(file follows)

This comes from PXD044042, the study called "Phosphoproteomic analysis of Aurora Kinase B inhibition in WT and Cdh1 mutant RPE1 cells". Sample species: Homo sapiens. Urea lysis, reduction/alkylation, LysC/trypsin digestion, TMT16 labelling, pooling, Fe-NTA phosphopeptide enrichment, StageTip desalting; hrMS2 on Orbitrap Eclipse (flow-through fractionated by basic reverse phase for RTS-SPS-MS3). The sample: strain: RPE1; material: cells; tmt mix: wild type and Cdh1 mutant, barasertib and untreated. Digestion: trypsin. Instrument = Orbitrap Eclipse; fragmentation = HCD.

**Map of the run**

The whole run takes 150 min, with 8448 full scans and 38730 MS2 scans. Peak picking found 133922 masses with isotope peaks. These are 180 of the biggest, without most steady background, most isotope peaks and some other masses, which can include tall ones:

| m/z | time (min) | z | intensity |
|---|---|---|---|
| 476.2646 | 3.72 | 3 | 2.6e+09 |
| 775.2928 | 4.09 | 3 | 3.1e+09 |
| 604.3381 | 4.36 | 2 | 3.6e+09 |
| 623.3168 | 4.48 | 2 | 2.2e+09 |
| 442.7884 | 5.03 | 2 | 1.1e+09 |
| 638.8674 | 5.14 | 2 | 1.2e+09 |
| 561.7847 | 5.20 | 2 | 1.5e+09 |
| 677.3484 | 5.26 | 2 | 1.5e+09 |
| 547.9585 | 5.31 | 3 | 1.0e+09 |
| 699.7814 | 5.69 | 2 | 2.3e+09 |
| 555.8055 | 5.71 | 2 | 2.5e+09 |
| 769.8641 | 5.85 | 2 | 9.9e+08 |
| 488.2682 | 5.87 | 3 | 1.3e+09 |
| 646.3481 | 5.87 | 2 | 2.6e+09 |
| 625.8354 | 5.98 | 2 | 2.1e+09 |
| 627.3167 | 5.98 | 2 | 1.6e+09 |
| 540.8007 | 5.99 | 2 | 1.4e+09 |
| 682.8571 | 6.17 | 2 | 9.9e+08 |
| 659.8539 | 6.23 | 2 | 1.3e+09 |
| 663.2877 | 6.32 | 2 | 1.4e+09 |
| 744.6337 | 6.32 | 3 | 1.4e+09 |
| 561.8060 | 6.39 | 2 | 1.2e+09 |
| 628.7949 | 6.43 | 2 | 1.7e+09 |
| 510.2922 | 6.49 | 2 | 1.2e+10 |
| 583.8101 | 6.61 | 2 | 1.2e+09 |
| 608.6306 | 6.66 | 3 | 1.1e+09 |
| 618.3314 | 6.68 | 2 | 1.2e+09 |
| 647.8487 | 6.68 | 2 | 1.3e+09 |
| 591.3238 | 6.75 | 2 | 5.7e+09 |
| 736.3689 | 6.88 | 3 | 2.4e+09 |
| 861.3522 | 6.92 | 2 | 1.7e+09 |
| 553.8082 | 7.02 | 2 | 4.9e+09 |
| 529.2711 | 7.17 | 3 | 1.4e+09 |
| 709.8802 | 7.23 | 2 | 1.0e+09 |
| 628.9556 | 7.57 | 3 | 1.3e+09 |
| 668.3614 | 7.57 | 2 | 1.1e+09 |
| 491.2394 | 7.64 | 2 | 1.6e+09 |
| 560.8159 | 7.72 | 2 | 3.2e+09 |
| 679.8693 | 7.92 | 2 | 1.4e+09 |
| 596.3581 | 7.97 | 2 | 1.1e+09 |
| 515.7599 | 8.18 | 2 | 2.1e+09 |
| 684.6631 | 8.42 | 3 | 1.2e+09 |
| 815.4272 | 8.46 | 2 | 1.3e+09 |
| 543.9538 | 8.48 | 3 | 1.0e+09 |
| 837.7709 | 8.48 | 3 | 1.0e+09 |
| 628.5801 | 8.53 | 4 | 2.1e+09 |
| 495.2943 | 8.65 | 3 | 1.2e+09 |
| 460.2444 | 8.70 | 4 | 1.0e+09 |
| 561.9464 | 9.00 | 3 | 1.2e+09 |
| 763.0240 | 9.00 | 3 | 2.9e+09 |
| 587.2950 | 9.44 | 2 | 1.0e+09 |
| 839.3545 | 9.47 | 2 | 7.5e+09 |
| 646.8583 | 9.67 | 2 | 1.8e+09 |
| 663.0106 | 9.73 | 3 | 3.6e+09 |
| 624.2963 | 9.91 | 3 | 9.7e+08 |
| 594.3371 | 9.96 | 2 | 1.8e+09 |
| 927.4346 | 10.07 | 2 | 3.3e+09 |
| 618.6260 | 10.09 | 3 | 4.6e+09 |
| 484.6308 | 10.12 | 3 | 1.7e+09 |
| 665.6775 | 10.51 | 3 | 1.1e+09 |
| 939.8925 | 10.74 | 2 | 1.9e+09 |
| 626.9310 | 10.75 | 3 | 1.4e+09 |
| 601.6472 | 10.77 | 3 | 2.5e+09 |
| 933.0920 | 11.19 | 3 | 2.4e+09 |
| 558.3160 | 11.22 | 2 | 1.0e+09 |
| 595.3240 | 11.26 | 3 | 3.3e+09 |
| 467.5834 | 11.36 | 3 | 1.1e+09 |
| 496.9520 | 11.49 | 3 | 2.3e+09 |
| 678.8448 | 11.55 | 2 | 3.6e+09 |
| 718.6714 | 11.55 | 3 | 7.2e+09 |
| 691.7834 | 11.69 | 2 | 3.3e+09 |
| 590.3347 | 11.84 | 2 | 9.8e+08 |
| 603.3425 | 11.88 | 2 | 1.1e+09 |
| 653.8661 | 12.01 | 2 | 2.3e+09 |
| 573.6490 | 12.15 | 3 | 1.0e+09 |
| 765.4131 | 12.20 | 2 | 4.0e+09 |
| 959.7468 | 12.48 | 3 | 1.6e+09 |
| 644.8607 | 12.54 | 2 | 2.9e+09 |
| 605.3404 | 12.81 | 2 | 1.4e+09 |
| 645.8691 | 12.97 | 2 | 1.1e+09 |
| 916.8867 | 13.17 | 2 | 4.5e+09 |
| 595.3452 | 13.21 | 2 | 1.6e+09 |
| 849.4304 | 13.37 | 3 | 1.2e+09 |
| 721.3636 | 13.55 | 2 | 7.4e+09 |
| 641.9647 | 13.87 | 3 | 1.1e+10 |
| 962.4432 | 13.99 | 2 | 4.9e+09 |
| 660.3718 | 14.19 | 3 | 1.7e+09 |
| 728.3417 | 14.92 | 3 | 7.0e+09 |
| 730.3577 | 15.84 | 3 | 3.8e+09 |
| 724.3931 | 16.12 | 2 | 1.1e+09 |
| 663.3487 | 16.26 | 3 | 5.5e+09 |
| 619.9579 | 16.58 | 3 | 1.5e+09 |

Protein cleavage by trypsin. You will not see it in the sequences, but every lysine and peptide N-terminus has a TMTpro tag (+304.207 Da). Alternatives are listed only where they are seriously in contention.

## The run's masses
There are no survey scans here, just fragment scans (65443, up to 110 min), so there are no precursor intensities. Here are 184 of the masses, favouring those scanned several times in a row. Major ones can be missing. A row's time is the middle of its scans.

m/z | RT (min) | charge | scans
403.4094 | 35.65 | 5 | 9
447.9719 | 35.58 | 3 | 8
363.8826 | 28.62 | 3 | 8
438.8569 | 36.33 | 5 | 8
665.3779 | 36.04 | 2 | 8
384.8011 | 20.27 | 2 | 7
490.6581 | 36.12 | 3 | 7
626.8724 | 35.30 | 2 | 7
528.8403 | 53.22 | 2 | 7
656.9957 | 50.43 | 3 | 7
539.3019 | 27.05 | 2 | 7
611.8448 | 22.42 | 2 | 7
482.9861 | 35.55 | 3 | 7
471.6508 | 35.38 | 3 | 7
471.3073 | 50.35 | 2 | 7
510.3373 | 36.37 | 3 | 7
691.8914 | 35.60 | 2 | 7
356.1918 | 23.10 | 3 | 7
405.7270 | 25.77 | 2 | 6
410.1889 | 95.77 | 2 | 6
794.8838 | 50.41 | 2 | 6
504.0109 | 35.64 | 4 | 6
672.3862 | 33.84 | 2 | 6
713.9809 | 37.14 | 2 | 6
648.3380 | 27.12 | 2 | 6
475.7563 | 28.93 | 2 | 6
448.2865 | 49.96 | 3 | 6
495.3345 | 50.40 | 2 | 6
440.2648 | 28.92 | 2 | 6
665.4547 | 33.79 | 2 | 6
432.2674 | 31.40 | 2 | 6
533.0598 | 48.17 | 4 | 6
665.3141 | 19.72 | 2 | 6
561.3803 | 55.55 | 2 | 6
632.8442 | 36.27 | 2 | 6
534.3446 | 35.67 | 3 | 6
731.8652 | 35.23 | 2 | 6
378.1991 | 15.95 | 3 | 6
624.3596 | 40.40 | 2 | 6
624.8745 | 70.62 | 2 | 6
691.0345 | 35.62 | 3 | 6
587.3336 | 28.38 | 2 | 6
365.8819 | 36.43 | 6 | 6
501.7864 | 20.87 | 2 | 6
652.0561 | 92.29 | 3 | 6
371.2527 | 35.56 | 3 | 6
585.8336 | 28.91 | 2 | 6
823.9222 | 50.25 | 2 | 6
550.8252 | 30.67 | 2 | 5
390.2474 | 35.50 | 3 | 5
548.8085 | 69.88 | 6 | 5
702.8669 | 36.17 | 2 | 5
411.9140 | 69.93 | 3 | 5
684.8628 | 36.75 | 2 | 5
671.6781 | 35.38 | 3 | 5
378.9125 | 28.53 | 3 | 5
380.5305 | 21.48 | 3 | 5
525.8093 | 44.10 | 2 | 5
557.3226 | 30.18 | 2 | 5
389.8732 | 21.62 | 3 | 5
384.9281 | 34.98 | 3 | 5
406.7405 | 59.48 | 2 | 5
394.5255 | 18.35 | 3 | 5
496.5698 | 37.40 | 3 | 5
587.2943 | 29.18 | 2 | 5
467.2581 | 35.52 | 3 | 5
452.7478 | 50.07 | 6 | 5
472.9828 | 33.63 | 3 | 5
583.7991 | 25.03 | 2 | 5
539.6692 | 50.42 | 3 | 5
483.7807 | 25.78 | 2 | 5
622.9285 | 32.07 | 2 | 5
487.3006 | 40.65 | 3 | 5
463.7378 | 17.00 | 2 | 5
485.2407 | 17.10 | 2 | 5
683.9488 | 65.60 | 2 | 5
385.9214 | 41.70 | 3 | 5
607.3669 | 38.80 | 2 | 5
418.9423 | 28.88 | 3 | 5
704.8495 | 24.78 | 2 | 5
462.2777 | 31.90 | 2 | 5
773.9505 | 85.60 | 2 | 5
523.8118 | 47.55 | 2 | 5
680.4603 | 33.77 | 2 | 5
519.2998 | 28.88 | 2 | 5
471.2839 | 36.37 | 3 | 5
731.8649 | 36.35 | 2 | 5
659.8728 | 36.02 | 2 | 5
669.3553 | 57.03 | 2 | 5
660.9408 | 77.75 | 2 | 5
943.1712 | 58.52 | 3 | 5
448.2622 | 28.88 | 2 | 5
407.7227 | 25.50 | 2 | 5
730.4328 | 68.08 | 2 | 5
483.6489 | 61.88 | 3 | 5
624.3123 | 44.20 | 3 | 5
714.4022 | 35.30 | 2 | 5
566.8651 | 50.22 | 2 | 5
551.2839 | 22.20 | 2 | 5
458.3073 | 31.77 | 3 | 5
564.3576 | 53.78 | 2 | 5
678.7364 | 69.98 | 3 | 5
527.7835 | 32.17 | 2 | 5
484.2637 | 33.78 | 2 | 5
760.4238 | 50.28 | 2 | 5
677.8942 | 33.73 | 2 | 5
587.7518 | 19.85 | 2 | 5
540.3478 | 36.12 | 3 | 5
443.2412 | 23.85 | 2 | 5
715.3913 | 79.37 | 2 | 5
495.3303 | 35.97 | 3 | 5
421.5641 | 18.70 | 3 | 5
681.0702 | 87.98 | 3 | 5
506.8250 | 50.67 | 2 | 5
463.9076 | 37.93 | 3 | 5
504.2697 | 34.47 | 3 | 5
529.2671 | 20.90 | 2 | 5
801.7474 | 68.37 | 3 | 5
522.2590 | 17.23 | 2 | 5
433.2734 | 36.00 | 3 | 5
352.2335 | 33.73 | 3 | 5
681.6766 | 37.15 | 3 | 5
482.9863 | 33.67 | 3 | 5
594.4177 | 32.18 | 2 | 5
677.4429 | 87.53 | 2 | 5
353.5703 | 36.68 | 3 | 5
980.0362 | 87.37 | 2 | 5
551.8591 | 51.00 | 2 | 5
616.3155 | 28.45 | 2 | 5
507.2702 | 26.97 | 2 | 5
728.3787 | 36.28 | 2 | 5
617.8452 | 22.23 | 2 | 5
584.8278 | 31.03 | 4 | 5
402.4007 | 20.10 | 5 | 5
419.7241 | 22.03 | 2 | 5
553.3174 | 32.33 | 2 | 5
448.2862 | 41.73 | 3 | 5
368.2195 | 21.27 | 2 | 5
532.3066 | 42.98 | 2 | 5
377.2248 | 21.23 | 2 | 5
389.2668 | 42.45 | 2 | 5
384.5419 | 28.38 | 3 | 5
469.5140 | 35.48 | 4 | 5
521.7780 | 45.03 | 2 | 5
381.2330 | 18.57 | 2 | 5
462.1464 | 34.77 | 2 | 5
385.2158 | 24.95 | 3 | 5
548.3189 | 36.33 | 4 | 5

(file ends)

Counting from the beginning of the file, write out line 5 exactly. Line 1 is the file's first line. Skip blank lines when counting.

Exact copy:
|---|---|---|---|